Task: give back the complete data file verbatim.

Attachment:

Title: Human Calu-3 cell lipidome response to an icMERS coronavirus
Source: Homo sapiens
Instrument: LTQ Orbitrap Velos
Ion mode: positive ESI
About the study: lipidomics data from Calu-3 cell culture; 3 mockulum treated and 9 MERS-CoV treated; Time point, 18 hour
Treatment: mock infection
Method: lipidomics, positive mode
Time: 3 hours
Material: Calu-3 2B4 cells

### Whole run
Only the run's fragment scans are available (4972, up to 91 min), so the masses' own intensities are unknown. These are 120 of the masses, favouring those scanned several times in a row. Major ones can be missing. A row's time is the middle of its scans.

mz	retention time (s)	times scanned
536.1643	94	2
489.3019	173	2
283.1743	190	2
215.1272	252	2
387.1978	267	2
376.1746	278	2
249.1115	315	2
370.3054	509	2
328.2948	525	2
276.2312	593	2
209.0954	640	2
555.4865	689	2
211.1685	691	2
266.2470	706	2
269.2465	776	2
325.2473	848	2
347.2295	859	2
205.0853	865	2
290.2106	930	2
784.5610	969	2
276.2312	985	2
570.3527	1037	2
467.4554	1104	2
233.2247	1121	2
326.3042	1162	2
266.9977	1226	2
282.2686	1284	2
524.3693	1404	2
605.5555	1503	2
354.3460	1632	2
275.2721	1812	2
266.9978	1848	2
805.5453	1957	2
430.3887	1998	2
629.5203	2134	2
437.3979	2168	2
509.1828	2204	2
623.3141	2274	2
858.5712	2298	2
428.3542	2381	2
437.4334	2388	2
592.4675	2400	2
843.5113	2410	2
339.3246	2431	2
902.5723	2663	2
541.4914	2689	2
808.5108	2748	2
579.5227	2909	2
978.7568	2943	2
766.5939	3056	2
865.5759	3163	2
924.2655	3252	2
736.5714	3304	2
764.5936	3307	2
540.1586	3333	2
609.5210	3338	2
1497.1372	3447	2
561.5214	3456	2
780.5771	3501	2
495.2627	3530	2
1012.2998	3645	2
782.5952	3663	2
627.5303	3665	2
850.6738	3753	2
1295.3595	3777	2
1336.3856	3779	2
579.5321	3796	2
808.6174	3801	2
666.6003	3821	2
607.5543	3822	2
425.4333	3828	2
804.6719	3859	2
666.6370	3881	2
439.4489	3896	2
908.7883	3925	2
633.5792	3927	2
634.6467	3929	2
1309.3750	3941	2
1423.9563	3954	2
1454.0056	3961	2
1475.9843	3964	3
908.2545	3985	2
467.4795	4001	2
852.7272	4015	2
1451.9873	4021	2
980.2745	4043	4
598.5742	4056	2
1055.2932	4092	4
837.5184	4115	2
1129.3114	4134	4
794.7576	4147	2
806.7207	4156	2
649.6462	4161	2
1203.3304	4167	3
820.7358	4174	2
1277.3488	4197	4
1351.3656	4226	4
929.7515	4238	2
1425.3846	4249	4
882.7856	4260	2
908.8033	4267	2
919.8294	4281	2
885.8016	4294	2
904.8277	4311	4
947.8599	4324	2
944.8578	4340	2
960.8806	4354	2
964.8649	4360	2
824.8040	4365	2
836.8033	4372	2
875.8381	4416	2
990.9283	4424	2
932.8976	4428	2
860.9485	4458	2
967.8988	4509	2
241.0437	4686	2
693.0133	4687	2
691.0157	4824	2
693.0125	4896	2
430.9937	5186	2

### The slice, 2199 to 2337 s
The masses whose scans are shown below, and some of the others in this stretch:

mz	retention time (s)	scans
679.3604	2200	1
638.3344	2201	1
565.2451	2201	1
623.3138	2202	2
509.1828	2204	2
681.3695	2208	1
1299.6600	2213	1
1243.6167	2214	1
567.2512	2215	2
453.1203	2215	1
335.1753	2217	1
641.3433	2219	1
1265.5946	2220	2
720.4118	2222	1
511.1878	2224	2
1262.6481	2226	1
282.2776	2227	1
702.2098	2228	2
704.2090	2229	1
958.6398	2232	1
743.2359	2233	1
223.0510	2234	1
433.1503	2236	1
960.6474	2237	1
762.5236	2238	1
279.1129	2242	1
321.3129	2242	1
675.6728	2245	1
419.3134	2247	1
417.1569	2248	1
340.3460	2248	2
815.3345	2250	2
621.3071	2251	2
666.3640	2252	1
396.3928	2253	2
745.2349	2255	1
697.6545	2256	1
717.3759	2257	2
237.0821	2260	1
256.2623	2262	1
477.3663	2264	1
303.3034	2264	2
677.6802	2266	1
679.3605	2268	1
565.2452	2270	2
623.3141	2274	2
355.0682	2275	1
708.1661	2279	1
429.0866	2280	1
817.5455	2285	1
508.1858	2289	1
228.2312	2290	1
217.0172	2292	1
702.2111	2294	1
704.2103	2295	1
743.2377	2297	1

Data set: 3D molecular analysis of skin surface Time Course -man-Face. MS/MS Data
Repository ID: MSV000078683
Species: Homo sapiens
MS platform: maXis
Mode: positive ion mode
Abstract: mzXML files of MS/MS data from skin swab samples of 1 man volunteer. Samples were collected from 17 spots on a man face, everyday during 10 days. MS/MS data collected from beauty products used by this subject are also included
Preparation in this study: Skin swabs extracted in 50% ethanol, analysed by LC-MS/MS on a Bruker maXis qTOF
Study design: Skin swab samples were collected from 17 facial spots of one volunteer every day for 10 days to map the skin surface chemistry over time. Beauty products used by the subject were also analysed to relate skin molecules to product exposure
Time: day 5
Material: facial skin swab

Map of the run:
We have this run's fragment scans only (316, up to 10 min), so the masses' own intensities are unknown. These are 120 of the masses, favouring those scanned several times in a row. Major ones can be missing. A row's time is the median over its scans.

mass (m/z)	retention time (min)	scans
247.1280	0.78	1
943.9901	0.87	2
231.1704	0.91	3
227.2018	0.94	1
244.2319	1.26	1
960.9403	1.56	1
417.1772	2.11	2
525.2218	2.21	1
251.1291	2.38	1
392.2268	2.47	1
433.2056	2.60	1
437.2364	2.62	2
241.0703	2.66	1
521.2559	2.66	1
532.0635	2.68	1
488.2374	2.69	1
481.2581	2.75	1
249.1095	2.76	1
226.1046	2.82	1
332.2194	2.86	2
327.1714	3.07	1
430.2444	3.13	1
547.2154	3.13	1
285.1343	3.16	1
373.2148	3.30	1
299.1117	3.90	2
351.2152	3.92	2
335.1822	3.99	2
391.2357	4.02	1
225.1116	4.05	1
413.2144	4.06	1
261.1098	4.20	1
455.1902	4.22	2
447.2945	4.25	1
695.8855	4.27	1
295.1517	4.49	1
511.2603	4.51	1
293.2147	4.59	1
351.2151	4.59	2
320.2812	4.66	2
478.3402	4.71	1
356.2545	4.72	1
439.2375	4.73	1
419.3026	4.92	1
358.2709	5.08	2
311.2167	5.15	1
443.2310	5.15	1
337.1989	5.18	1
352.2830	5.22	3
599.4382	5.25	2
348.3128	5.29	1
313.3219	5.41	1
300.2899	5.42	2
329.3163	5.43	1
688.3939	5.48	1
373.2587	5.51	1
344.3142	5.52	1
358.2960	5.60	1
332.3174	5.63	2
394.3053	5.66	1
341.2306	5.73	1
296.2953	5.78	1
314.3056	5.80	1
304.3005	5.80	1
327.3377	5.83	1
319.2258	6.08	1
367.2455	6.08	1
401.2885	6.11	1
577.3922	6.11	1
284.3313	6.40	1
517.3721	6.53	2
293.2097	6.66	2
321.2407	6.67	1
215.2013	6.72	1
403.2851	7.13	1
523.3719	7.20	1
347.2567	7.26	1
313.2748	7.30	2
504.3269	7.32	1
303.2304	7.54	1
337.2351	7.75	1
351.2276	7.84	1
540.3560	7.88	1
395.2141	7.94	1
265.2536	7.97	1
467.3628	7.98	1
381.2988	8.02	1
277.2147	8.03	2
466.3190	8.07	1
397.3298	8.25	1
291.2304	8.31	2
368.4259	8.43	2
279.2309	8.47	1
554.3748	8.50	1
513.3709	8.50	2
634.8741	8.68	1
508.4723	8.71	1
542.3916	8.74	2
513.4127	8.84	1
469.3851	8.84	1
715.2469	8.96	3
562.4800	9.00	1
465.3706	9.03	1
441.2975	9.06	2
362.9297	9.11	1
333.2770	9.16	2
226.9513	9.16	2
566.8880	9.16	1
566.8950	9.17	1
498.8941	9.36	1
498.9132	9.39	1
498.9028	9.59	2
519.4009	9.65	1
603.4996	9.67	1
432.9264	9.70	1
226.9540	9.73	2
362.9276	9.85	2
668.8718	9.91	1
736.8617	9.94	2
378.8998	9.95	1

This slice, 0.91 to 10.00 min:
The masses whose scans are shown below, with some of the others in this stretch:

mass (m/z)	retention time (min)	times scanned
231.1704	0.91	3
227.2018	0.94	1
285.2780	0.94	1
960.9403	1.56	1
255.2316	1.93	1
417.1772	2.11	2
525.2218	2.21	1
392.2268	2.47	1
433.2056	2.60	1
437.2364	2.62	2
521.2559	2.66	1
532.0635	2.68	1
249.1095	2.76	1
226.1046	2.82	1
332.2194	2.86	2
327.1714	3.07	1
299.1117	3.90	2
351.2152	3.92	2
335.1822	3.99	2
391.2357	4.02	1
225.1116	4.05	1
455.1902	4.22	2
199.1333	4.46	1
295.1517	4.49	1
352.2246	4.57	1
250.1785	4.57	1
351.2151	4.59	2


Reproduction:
Title: Human Calu-3 cell lipidome response to an icMERS coronavirus
Source: Homo sapiens
Instrument: LTQ Orbitrap Velos
Ion mode: positive ESI
About the study: lipidomics data from Calu-3 cell culture; 3 mockulum treated and 9 MERS-CoV treated; Time point, 18 hour
Treatment: mock infection
Method: lipidomics, positive mode
Time: 3 hours
Material: Calu-3 2B4 cells

### Whole run
Only the run's fragment scans are available (4972, up to 91 min), so the masses' own intensities are unknown. These are 120 of the masses, favouring those scanned several times in a row. Major ones can be missing. A row's time is the middle of its scans.

mz	retention time (s)	times scanned
536.1643	94	2
489.3019	173	2
283.1743	190	2
215.1272	252	2
387.1978	267	2
376.1746	278	2
249.1115	315	2
370.3054	509	2
328.2948	525	2
276.2312	593	2
209.0954	640	2
555.4865	689	2
211.1685	691	2
266.2470	706	2
269.2465	776	2
325.2473	848	2
347.2295	859	2
205.0853	865	2
290.2106	930	2
784.5610	969	2
276.2312	985	2
570.3527	1037	2
467.4554	1104	2
233.2247	1121	2
326.3042	1162	2
266.9977	1226	2
282.2686	1284	2
524.3693	1404	2
605.5555	1503	2
354.3460	1632	2
275.2721	1812	2
266.9978	1848	2
805.5453	1957	2
430.3887	1998	2
629.5203	2134	2
437.3979	2168	2
509.1828	2204	2
623.3141	2274	2
858.5712	2298	2
428.3542	2381	2
437.4334	2388	2
592.4675	2400	2
843.5113	2410	2
339.3246	2431	2
902.5723	2663	2
541.4914	2689	2
808.5108	2748	2
579.5227	2909	2
978.7568	2943	2
766.5939	3056	2
865.5759	3163	2
924.2655	3252	2
736.5714	3304	2
764.5936	3307	2
540.1586	3333	2
609.5210	3338	2
1497.1372	3447	2
561.5214	3456	2
780.5771	3501	2
495.2627	3530	2
1012.2998	3645	2
782.5952	3663	2
627.5303	3665	2
850.6738	3753	2
1295.3595	3777	2
1336.3856	3779	2
579.5321	3796	2
808.6174	3801	2
666.6003	3821	2
607.5543	3822	2
425.4333	3828	2
804.6719	3859	2
666.6370	3881	2
439.4489	3896	2
908.7883	3925	2
633.5792	3927	2
634.6467	3929	2
1309.3750	3941	2
1423.9563	3954	2
1454.0056	3961	2
1475.9843	3964	3
908.2545	3985	2
467.4795	4001	2
852.7272	4015	2
1451.9873	4021	2
980.2745	4043	4
598.5742	4056	2
1055.2932	4092	4
837.5184	4115	2
1129.3114	4134	4
794.7576	4147	2
806.7207	4156	2
649.6462	4161	2
1203.3304	4167	3
820.7358	4174	2
1277.3488	4197	4
1351.3656	4226	4
929.7515	4238	2
1425.3846	4249	4
882.7856	4260	2
908.8033	4267	2
919.8294	4281	2
885.8016	4294	2
904.8277	4311	4
947.8599	4324	2
944.8578	4340	2
960.8806	4354	2
964.8649	4360	2
824.8040	4365	2
836.8033	4372	2
875.8381	4416	2
990.9283	4424	2
932.8976	4428	2
860.9485	4458	2
967.8988	4509	2
241.0437	4686	2
693.0133	4687	2
691.0157	4824	2
693.0125	4896	2
430.9937	5186	2

### The slice, 2199 to 2337 s
The masses whose scans are shown below, and some of the others in this stretch:

mz	retention time (s)	scans
679.3604	2200	1
638.3344	2201	1
565.2451	2201	1
623.3138	2202	2
509.1828	2204	2
681.3695	2208	1
1299.6600	2213	1
1243.6167	2214	1
567.2512	2215	2
453.1203	2215	1
335.1753	2217	1
641.3433	2219	1
1265.5946	2220	2
720.4118	2222	1
511.1878	2224	2
1262.6481	2226	1
282.2776	2227	1
702.2098	2228	2
704.2090	2229	1
958.6398	2232	1
743.2359	2233	1
223.0510	2234	1
433.1503	2236	1
960.6474	2237	1
762.5236	2238	1
279.1129	2242	1
321.3129	2242	1
675.6728	2245	1
419.3134	2247	1
417.1569	2248	1
340.3460	2248	2
815.3345	2250	2
621.3071	2251	2
666.3640	2252	1
396.3928	2253	2
745.2349	2255	1
697.6545	2256	1
717.3759	2257	2
237.0821	2260	1
256.2623	2262	1
477.3663	2264	1
303.3034	2264	2
677.6802	2266	1
679.3605	2268	1
565.2452	2270	2
623.3141	2274	2
355.0682	2275	1
708.1661	2279	1
429.0866	2280	1
817.5455	2285	1
508.1858	2289	1
228.2312	2290	1
217.0172	2292	1
702.2111	2294	1
704.2103	2295	1
743.2377	2297	1

Data set: 3D molecular analysis of skin surface Time Course -man-Face. MS/MS Data
Repository ID: MSV000078683
Species: Homo sapiens
MS platform: maXis
Mode: positive ion mode
Abstract: mzXML files of MS/MS data from skin swab samples of 1 man volunteer. Samples were collected from 17 spots on a man face, everyday during 10 days. MS/MS data collected from beauty products used by this subject are also included
Preparation in this study: Skin swabs extracted in 50% ethanol, analysed by LC-MS/MS on a Bruker maXis qTOF
Study design: Skin swab samples were collected from 17 facial spots of one volunteer every day for 10 days to map the skin surface chemistry over time. Beauty products used by the subject were also analysed to relate skin molecules to product exposure
Time: day 5
Material: facial skin swab

Map of the run:
We have this run's fragment scans only (316, up to 10 min), so the masses' own intensities are unknown. These are 120 of the masses, favouring those scanned several times in a row. Major ones can be missing. A row's time is the median over its scans.

mass (m/z)	retention time (min)	scans
247.1280	0.78	1
943.9901	0.87	2
231.1704	0.91	3
227.2018	0.94	1
244.2319	1.26	1
960.9403	1.56	1
417.1772	2.11	2
525.2218	2.21	1
251.1291	2.38	1
392.2268	2.47	1
433.2056	2.60	1
437.2364	2.62	2
241.0703	2.66	1
521.2559	2.66	1
532.0635	2.68	1
488.2374	2.69	1
481.2581	2.75	1
249.1095	2.76	1
226.1046	2.82	1
332.2194	2.86	2
327.1714	3.07	1
430.2444	3.13	1
547.2154	3.13	1
285.1343	3.16	1
373.2148	3.30	1
299.1117	3.90	2
351.2152	3.92	2
335.1822	3.99	2
391.2357	4.02	1
225.1116	4.05	1
413.2144	4.06	1
261.1098	4.20	1
455.1902	4.22	2
447.2945	4.25	1
695.8855	4.27	1
295.1517	4.49	1
511.2603	4.51	1
293.2147	4.59	1
351.2151	4.59	2
320.2812	4.66	2
478.3402	4.71	1
356.2545	4.72	1
439.2375	4.73	1
419.3026	4.92	1
358.2709	5.08	2
311.2167	5.15	1
443.2310	5.15	1
337.1989	5.18	1
352.2830	5.22	3
599.4382	5.25	2
348.3128	5.29	1
313.3219	5.41	1
300.2899	5.42	2
329.3163	5.43	1
688.3939	5.48	1
373.2587	5.51	1
344.3142	5.52	1
358.2960	5.60	1
332.3174	5.63	2
394.3053	5.66	1
341.2306	5.73	1
296.2953	5.78	1
314.3056	5.80	1
304.3005	5.80	1
327.3377	5.83	1
319.2258	6.08	1
367.2455	6.08	1
401.2885	6.11	1
577.3922	6.11	1
284.3313	6.40	1
517.3721	6.53	2
293.2097	6.66	2
321.2407	6.67	1
215.2013	6.72	1
403.2851	7.13	1
523.3719	7.20	1
347.2567	7.26	1
313.2748	7.30	2
504.3269	7.32	1
303.2304	7.54	1
337.2351	7.75	1
351.2276	7.84	1
540.3560	7.88	1
395.2141	7.94	1
265.2536	7.97	1
467.3628	7.98	1
381.2988	8.02	1
277.2147	8.03	2
466.3190	8.07	1
397.3298	8.25	1
291.2304	8.31	2
368.4259	8.43	2
279.2309	8.47	1
554.3748	8.50	1
513.3709	8.50	2
634.8741	8.68	1
508.4723	8.71	1
542.3916	8.74	2
513.4127	8.84	1
469.3851	8.84	1
715.2469	8.96	3
562.4800	9.00	1
465.3706	9.03	1
441.2975	9.06	2
362.9297	9.11	1
333.2770	9.16	2
226.9513	9.16	2
566.8880	9.16	1
566.8950	9.17	1
498.8941	9.36	1
498.9132	9.39	1
498.9028	9.59	2
519.4009	9.65	1
603.4996	9.67	1
432.9264	9.70	1
226.9540	9.73	2
362.9276	9.85	2
668.8718	9.91	1
736.8617	9.94	2
378.8998	9.95	1

This slice, 0.91 to 10.00 min:
The masses whose scans are shown below, with some of the others in this stretch:

mass (m/z)	retention time (min)	times scanned
231.1704	0.91	3
227.2018	0.94	1
285.2780	0.94	1
960.9403	1.56	1
255.2316	1.93	1
417.1772	2.11	2
525.2218	2.21	1
392.2268	2.47	1
433.2056	2.60	1
437.2364	2.62	2
521.2559	2.66	1
532.0635	2.68	1
249.1095	2.76	1
226.1046	2.82	1
332.2194	2.86	2
327.1714	3.07	1
299.1117	3.90	2
351.2152	3.92	2
335.1822	3.99	2
391.2357	4.02	1
225.1116	4.05	1
455.1902	4.22	2
199.1333	4.46	1
295.1517	4.49	1
352.2246	4.57	1
250.1785	4.57	1
351.2151	4.59	2